Binary Days

According to the all-knowing Twitter-verse, yesterday (10 October 2010) was binary day. If you ignore the “20” part of “2010”, the numerical date (10-10-10) is a binary number. In fact, it is the binary representation of the decimal number 42, which some nerds find particularly relevant for some reason[1].

While we are getting really excited about coincidence, today is also a binary date (11 October 2010 = 57). Not that binary dates are that rare in the beginning of any particular century. Using the “no year 0” definition of the 21st Century[2], there will be 36 binary dates (and using the sensible day-month-year notation[3]):

1 January 2001/2010/2011/3000 = 21/22/23/20
10 January 2001/2010/2011/3000 = 37/38/39/36
11 January 2001/2010/2011/3000 = 53/54/55/52
1 October 2001/2010/2011/3000 = 25/26/27/24
10 October 2001/2010/2011/3000 = 41/42/43/40
11 October 2001/2010/2011/3000 = 57/58/59/56
1 November 2001/2010/2011/3000 = 29/30/31/28
10 November 2001/2010/2011/3000 = 45/46/47/44
11 November 2001/2010/2011/3000 = 61/62/63/60[4]
*For dates that correspond to prime numbers, I have highlighted the year in bold.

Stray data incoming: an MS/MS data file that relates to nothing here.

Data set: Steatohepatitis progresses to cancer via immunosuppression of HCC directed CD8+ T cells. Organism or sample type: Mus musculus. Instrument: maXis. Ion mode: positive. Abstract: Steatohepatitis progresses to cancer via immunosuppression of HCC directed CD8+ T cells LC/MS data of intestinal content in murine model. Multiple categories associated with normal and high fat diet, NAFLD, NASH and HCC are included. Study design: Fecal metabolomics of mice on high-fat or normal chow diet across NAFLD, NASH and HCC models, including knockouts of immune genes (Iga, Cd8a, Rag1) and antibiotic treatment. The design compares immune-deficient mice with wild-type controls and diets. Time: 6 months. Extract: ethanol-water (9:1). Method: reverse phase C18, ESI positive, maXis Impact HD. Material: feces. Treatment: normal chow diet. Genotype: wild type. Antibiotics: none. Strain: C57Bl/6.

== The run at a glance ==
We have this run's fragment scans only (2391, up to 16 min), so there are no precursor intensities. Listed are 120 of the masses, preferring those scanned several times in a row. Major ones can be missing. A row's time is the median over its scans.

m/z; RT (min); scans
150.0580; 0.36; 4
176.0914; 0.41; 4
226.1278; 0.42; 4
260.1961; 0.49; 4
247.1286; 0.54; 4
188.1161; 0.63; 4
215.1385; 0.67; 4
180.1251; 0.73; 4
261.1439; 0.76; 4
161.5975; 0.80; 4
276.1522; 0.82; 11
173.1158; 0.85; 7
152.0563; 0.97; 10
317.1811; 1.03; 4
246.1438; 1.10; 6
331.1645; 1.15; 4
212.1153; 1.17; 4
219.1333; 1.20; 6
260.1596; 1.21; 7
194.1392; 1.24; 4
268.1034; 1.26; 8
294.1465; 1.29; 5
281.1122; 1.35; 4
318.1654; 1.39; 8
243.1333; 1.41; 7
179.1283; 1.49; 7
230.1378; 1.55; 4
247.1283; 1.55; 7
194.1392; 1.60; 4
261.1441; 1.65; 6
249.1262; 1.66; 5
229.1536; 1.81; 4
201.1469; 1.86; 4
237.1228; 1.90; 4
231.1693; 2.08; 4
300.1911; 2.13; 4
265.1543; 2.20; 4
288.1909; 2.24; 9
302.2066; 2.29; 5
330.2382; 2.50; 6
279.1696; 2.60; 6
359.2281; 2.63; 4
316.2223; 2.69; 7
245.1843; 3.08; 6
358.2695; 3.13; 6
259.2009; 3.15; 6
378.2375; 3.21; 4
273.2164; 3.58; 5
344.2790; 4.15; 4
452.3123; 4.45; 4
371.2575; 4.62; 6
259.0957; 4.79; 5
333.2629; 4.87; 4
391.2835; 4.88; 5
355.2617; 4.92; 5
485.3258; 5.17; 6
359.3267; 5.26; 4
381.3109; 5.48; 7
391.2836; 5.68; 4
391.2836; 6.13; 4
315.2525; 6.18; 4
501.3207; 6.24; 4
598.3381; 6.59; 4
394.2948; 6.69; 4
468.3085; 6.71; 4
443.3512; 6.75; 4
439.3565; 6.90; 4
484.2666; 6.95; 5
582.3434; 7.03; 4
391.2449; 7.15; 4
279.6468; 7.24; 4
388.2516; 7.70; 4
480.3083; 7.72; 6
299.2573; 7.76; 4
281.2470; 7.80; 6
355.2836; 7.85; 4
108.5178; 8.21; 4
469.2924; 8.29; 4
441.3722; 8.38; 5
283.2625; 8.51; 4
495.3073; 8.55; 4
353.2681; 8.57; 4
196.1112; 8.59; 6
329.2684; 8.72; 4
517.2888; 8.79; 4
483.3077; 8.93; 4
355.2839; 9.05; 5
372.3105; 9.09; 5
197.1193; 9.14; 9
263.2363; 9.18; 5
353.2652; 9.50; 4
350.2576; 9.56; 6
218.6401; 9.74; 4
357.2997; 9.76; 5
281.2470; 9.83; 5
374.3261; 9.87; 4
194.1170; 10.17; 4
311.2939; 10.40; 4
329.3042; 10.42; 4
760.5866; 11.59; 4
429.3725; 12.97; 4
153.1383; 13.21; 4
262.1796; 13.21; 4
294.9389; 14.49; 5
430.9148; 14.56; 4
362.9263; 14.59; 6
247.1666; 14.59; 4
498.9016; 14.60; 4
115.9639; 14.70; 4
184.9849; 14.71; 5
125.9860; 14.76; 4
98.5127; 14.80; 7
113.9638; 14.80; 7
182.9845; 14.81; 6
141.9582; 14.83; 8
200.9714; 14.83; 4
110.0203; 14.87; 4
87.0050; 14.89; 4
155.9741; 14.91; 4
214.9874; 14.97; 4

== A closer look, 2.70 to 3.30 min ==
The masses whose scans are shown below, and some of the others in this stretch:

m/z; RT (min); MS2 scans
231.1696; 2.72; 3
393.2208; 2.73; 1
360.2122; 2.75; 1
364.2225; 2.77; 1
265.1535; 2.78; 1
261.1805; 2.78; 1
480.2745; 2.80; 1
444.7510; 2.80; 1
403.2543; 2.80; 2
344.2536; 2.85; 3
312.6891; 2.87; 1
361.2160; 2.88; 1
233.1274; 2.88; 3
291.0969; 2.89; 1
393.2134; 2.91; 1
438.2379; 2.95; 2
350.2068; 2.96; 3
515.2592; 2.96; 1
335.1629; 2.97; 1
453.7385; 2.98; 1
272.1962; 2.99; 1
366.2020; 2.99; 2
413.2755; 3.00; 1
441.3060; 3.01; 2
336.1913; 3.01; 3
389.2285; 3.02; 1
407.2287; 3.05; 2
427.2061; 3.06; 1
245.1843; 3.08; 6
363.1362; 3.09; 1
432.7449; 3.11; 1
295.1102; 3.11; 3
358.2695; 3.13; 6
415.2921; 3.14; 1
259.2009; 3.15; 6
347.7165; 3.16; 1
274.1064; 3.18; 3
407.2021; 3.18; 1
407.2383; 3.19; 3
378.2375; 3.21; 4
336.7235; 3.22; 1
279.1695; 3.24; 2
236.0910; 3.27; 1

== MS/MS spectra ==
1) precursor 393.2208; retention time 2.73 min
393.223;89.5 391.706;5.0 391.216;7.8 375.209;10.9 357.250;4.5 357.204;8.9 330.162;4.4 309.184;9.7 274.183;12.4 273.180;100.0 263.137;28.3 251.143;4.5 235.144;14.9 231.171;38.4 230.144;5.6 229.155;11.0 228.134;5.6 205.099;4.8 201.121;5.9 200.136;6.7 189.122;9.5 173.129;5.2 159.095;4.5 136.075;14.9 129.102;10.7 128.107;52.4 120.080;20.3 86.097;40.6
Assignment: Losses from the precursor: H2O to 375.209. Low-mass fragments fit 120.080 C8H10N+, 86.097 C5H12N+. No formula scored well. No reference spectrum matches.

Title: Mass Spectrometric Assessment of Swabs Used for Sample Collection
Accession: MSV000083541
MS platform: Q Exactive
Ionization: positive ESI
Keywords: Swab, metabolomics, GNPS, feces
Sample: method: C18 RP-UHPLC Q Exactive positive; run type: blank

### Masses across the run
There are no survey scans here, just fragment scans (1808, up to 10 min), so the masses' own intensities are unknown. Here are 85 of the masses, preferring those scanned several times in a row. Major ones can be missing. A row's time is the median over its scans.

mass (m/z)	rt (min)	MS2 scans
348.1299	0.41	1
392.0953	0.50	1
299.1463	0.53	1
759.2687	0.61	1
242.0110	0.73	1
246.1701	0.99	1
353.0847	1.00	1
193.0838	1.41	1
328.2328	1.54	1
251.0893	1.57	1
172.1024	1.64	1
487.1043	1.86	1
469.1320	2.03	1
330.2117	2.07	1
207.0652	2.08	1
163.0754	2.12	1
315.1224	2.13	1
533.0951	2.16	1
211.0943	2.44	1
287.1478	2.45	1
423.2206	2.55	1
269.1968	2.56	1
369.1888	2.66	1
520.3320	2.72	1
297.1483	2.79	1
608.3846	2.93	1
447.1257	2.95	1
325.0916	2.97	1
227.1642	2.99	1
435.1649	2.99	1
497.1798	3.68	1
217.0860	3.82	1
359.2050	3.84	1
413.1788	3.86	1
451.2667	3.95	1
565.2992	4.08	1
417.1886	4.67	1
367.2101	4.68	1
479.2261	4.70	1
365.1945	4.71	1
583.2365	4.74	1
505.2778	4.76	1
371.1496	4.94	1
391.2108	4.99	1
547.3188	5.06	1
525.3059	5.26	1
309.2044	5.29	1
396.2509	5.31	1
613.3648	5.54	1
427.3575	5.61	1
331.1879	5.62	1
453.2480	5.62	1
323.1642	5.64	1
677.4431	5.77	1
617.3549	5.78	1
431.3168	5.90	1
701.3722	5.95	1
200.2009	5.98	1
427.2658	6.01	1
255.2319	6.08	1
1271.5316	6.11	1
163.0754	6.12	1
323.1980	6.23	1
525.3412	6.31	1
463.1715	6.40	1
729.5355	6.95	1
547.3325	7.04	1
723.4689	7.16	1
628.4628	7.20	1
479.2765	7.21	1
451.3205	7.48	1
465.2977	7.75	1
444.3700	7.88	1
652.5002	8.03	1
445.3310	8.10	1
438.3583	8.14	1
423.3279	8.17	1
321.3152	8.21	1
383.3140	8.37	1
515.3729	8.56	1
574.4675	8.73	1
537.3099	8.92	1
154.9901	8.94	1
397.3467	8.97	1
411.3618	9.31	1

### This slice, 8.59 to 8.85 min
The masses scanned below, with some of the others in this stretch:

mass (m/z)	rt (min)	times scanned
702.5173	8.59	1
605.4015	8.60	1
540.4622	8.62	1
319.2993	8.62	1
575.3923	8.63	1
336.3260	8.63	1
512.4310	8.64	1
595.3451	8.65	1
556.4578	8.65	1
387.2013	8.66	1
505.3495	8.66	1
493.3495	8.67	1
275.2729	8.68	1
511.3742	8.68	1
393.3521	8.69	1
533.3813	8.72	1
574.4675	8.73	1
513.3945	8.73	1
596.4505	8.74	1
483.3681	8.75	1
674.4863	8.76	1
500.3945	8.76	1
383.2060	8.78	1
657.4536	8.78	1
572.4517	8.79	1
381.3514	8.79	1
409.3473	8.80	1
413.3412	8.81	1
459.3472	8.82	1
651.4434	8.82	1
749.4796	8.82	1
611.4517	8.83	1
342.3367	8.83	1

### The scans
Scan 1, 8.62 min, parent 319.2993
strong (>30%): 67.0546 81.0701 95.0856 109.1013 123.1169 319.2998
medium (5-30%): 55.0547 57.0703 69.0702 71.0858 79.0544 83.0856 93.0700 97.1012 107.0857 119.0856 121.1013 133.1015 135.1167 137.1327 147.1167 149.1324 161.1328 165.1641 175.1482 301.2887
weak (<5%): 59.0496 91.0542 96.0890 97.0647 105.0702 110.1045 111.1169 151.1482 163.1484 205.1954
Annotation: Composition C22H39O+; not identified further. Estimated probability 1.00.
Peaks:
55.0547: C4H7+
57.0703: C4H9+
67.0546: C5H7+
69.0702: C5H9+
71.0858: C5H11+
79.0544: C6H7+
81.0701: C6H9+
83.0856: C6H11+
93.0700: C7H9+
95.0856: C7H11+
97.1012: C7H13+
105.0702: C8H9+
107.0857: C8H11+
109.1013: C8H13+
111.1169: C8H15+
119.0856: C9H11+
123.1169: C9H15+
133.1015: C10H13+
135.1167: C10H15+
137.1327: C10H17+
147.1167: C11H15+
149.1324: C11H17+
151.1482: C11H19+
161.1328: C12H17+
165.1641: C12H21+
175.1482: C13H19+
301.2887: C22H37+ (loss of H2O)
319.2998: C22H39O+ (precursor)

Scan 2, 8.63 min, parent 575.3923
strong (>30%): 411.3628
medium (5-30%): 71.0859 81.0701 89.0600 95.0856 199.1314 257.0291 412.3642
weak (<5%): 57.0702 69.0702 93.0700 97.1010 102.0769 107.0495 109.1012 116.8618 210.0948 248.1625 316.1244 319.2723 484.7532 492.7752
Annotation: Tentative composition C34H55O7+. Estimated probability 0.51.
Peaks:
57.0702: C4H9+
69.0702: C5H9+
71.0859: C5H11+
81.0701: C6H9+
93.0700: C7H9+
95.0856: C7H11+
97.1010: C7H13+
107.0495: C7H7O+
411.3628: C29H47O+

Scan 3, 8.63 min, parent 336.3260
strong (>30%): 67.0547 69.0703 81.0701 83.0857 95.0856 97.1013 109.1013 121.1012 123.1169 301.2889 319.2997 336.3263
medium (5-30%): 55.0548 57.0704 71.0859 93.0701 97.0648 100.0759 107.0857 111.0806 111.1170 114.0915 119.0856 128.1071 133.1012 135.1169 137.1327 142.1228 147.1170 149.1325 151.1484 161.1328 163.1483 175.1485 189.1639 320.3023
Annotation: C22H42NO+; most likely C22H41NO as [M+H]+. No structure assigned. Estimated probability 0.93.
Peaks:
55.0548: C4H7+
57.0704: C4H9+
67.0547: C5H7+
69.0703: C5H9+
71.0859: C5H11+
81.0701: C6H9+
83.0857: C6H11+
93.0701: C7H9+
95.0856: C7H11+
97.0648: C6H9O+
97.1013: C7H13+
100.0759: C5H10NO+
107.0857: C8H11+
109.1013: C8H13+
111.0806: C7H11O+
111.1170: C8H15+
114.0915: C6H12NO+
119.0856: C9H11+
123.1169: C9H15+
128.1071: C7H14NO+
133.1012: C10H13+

Of course, real binary dates like, 11 November 1111[5] (255 in decimal numbers), will not be seen again for about another 8000 years, during which time we are virtually certain to change the calendar, again.

NOTES:

  1. I wonder how Douglas Adams would feel about the meaning that his meaningless, inscrutable, random number has taken on due to his writings. He’d probably laugh.
  2. Yes, I’m sticking to the there is no year 0 argument.
  3. If you disapprove of this hierarchically sensible arrangement, but are “geeking-out” over binary, you need to get your logic house in order.
  4. Armistice/Veterans/Remebrance Day, commemorating the end of WWI
  5. The most recent real binary date.

Author: Josh Witten

http://www.thefinchandpea.com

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